Ignore the bouncing ball. As valuations in the major indices jump around following events like the Brexit or central bank announcements, one asset manager says the global economy has moved mostly sideways.

In “The New Mediocre,” Seattle-based Russell Investments’ third-quarter update to its 2016 “Global Market Outlook,” the firm says that “noise”—rather than fundamentals—drove the equity market volatility that punctuated the first half of the year. Yet the firm remains cautious moving forward because of the weakening global business cycle.

In an update released Wednesday morning, Russell envisions overpriced U.S. equities, weakening cycle fundamentals in developed markets, and flat or negative market momentum moving forward.

The Brexit vote will have negative repercussions for the British and European economies, says Russell, but Britain’s decision to leave the EU will have a muted impact elsewhere in the world.

Russell argues that central bank policy is likely to be the most dominant driver of the global economy for the rest of the year.

“Global divergence continues to be a dominant theme,” writes Russell. “The European Central Bank is purchasing corporate bonds, and there is speculation that the Bank of Japan is moving towards money-enhanced government spending. The Fed may be moving a bit more slowly than we had anticipated at the beginning of 2016. However, in our view, the steady tightening of the labor market will put enough upward pressure on inflation to trigger one Fed rate hike in the second half of the year.”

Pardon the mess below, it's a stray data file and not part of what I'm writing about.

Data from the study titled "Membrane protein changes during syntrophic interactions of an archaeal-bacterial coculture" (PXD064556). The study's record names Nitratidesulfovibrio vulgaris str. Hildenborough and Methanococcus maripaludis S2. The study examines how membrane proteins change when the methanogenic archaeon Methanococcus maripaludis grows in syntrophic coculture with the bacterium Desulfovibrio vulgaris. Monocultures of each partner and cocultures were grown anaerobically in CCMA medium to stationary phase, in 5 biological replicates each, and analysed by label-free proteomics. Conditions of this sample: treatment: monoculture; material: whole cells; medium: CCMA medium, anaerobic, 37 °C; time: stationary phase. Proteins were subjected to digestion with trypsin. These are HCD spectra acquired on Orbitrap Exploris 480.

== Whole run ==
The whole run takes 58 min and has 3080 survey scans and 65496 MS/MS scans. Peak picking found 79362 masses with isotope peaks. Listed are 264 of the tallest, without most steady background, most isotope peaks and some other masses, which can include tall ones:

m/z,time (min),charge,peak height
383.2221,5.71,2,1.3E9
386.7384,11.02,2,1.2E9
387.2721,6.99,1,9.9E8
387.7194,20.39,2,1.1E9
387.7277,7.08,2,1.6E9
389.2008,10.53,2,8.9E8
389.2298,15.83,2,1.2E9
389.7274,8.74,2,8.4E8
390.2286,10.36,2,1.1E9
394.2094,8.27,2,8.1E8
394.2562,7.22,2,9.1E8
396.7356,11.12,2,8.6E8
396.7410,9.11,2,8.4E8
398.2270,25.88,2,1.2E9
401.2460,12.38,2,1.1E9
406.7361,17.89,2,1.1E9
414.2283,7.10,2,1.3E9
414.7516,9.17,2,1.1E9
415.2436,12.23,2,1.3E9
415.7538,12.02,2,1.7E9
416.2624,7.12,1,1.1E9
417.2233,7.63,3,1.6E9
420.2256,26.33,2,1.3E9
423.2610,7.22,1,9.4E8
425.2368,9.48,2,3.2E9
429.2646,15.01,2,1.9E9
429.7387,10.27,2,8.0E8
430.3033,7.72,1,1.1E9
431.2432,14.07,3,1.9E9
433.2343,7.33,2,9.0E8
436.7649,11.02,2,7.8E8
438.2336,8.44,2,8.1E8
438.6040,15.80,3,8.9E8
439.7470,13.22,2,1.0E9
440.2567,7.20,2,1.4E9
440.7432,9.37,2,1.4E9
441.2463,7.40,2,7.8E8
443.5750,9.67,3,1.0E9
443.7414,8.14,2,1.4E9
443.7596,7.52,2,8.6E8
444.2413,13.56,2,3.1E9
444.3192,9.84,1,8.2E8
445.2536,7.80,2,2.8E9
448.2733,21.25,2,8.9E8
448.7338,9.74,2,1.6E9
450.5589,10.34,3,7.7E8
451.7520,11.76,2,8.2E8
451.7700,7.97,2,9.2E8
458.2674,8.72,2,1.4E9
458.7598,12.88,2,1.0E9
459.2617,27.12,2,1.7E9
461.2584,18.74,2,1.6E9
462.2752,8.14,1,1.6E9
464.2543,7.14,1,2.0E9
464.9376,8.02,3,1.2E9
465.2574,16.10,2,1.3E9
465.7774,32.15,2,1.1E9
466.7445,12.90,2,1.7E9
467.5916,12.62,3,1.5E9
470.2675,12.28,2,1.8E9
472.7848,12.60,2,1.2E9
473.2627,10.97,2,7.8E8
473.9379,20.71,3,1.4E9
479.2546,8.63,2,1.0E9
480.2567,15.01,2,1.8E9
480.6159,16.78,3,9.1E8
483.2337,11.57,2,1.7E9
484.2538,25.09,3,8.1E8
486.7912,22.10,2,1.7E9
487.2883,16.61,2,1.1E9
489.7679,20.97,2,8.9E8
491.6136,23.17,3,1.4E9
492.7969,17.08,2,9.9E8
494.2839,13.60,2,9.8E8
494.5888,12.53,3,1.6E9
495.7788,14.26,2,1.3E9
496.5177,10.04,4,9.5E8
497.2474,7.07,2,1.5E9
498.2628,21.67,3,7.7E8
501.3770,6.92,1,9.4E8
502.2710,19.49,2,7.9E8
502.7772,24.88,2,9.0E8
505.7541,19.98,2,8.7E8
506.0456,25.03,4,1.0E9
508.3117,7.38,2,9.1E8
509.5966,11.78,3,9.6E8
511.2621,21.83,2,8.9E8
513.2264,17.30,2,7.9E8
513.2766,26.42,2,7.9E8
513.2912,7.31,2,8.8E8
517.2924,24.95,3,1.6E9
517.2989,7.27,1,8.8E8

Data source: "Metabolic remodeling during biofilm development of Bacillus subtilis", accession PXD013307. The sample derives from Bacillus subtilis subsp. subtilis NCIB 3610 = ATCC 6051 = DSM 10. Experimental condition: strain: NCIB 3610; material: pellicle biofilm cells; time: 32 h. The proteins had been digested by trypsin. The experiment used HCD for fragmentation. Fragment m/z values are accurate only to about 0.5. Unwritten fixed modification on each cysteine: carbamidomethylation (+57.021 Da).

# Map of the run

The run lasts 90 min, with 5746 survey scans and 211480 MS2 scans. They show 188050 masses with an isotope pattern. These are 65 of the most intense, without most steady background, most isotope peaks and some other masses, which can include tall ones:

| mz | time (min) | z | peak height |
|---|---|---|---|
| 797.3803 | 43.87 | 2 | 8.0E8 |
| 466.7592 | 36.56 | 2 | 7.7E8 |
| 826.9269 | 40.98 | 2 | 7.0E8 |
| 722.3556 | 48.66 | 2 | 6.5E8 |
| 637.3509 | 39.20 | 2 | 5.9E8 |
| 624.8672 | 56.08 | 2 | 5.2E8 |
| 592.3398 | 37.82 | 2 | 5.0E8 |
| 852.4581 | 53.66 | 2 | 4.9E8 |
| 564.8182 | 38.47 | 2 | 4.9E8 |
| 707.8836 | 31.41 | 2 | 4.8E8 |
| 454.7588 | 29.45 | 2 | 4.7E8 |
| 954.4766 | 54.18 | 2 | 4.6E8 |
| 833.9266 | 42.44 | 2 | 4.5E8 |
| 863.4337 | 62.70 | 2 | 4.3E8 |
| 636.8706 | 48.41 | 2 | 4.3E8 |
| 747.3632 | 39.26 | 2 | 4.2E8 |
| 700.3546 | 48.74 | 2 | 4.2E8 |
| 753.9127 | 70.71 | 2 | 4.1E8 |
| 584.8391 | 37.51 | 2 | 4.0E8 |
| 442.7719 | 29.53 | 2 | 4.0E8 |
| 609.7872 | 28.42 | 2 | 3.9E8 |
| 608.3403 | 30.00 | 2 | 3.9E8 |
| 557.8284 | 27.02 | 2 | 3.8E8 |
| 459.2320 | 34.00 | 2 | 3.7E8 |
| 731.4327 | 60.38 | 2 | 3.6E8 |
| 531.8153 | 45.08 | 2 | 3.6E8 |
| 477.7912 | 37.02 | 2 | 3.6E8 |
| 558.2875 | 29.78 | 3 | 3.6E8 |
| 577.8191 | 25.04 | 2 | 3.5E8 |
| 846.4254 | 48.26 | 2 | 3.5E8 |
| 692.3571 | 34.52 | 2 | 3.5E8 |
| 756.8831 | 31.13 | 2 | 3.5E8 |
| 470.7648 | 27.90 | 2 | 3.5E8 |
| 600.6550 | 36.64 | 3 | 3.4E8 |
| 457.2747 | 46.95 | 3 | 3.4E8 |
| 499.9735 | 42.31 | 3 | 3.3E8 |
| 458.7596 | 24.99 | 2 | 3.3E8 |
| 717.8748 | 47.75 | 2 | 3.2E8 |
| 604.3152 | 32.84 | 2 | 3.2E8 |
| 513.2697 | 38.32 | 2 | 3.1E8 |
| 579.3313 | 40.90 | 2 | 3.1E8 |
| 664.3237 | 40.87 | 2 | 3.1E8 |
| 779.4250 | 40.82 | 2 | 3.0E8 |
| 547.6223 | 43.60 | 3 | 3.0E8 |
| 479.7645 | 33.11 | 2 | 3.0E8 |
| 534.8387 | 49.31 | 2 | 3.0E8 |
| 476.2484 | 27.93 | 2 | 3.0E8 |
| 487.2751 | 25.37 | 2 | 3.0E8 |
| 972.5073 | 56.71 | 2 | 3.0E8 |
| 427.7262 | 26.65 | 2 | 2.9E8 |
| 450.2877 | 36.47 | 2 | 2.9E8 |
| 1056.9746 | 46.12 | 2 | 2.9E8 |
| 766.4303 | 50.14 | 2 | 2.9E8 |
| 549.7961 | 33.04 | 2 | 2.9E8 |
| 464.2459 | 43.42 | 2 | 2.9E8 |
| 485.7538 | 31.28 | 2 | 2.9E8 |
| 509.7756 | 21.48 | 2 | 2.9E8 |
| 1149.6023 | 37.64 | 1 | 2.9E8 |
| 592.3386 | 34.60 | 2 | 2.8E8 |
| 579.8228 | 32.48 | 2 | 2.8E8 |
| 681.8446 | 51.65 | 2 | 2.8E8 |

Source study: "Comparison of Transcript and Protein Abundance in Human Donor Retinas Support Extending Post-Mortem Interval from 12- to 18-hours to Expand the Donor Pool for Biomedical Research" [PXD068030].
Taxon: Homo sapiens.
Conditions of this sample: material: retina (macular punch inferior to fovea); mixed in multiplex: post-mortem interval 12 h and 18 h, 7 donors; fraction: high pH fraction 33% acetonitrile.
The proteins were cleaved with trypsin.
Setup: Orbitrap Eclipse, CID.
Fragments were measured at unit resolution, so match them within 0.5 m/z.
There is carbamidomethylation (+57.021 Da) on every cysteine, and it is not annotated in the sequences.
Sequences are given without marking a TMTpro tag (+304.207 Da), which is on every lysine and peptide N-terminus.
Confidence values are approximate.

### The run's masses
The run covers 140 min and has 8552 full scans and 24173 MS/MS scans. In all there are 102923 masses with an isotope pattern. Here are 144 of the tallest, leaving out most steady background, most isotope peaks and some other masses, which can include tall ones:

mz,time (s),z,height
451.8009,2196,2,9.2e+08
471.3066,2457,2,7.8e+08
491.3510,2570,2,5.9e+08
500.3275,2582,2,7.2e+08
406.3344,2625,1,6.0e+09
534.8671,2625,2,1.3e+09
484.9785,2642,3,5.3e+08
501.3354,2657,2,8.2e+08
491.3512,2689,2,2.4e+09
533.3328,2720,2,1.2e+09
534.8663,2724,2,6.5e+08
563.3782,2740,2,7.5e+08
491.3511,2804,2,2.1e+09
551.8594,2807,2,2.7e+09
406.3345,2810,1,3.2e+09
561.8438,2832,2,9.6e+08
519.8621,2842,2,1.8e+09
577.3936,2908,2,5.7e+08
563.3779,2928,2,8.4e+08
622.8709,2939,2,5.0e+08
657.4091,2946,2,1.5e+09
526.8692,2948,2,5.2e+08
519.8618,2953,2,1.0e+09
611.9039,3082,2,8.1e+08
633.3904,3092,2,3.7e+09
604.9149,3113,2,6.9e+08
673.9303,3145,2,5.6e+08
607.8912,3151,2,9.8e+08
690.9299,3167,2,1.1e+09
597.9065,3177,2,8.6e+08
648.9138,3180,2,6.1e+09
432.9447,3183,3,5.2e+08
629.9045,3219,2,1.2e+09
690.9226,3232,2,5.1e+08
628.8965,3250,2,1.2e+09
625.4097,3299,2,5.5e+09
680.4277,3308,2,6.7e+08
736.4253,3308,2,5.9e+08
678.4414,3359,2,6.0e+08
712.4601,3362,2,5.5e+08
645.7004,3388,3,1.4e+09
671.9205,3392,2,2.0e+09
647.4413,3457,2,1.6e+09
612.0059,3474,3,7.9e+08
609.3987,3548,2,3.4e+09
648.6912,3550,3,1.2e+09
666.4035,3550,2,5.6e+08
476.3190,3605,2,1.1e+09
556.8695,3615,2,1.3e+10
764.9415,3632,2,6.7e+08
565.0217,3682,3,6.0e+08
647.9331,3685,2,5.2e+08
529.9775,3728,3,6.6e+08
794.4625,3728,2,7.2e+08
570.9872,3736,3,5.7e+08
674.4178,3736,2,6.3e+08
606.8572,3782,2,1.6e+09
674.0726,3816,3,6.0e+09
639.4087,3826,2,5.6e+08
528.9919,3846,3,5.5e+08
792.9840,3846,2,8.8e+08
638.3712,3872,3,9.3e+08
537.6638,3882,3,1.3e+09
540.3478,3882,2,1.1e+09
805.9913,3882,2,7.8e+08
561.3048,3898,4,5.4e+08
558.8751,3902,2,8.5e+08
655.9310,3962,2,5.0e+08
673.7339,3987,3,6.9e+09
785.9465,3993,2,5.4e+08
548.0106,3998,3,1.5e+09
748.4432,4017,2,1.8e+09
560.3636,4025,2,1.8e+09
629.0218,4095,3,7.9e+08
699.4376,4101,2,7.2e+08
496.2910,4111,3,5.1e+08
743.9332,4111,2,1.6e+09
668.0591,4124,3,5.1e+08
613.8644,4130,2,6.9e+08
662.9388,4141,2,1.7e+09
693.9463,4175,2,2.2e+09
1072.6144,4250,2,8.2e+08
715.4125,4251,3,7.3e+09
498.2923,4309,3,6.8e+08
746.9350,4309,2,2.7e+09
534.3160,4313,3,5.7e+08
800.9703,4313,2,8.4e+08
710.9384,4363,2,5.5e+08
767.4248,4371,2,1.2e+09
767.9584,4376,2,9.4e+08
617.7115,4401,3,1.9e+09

The risks for recession moving forward remain low, say Russell’s strategists, but the stronger U.S. dollar will be a headwind against growth.

Russell writes that cautious central bank policy will likely offset the stronger dollar, and that the worst of the corporate profit downturn may now have passed. Yet the firm continues to resist adding U.S. equities to its portfolios, mainly because they aren’t good values.

“The combination of expensive valuations and lackluster earnings leads us to have an underweight preference toward the U.S. equity market in global portfolios,” says the report. “Within U.S. equities, we see ‘quality’ stocks as offering good value, and the consistent earnings power of these businesses is likely to be advantageous in the current economic environment.”

U.S. earnings-per-share growth has started to improve, but Russell says that growth will remain at or below zero for the rest of the year. That’s a revision downward from expectations of 3 to 5 percent EPS growth at the beginning of the year.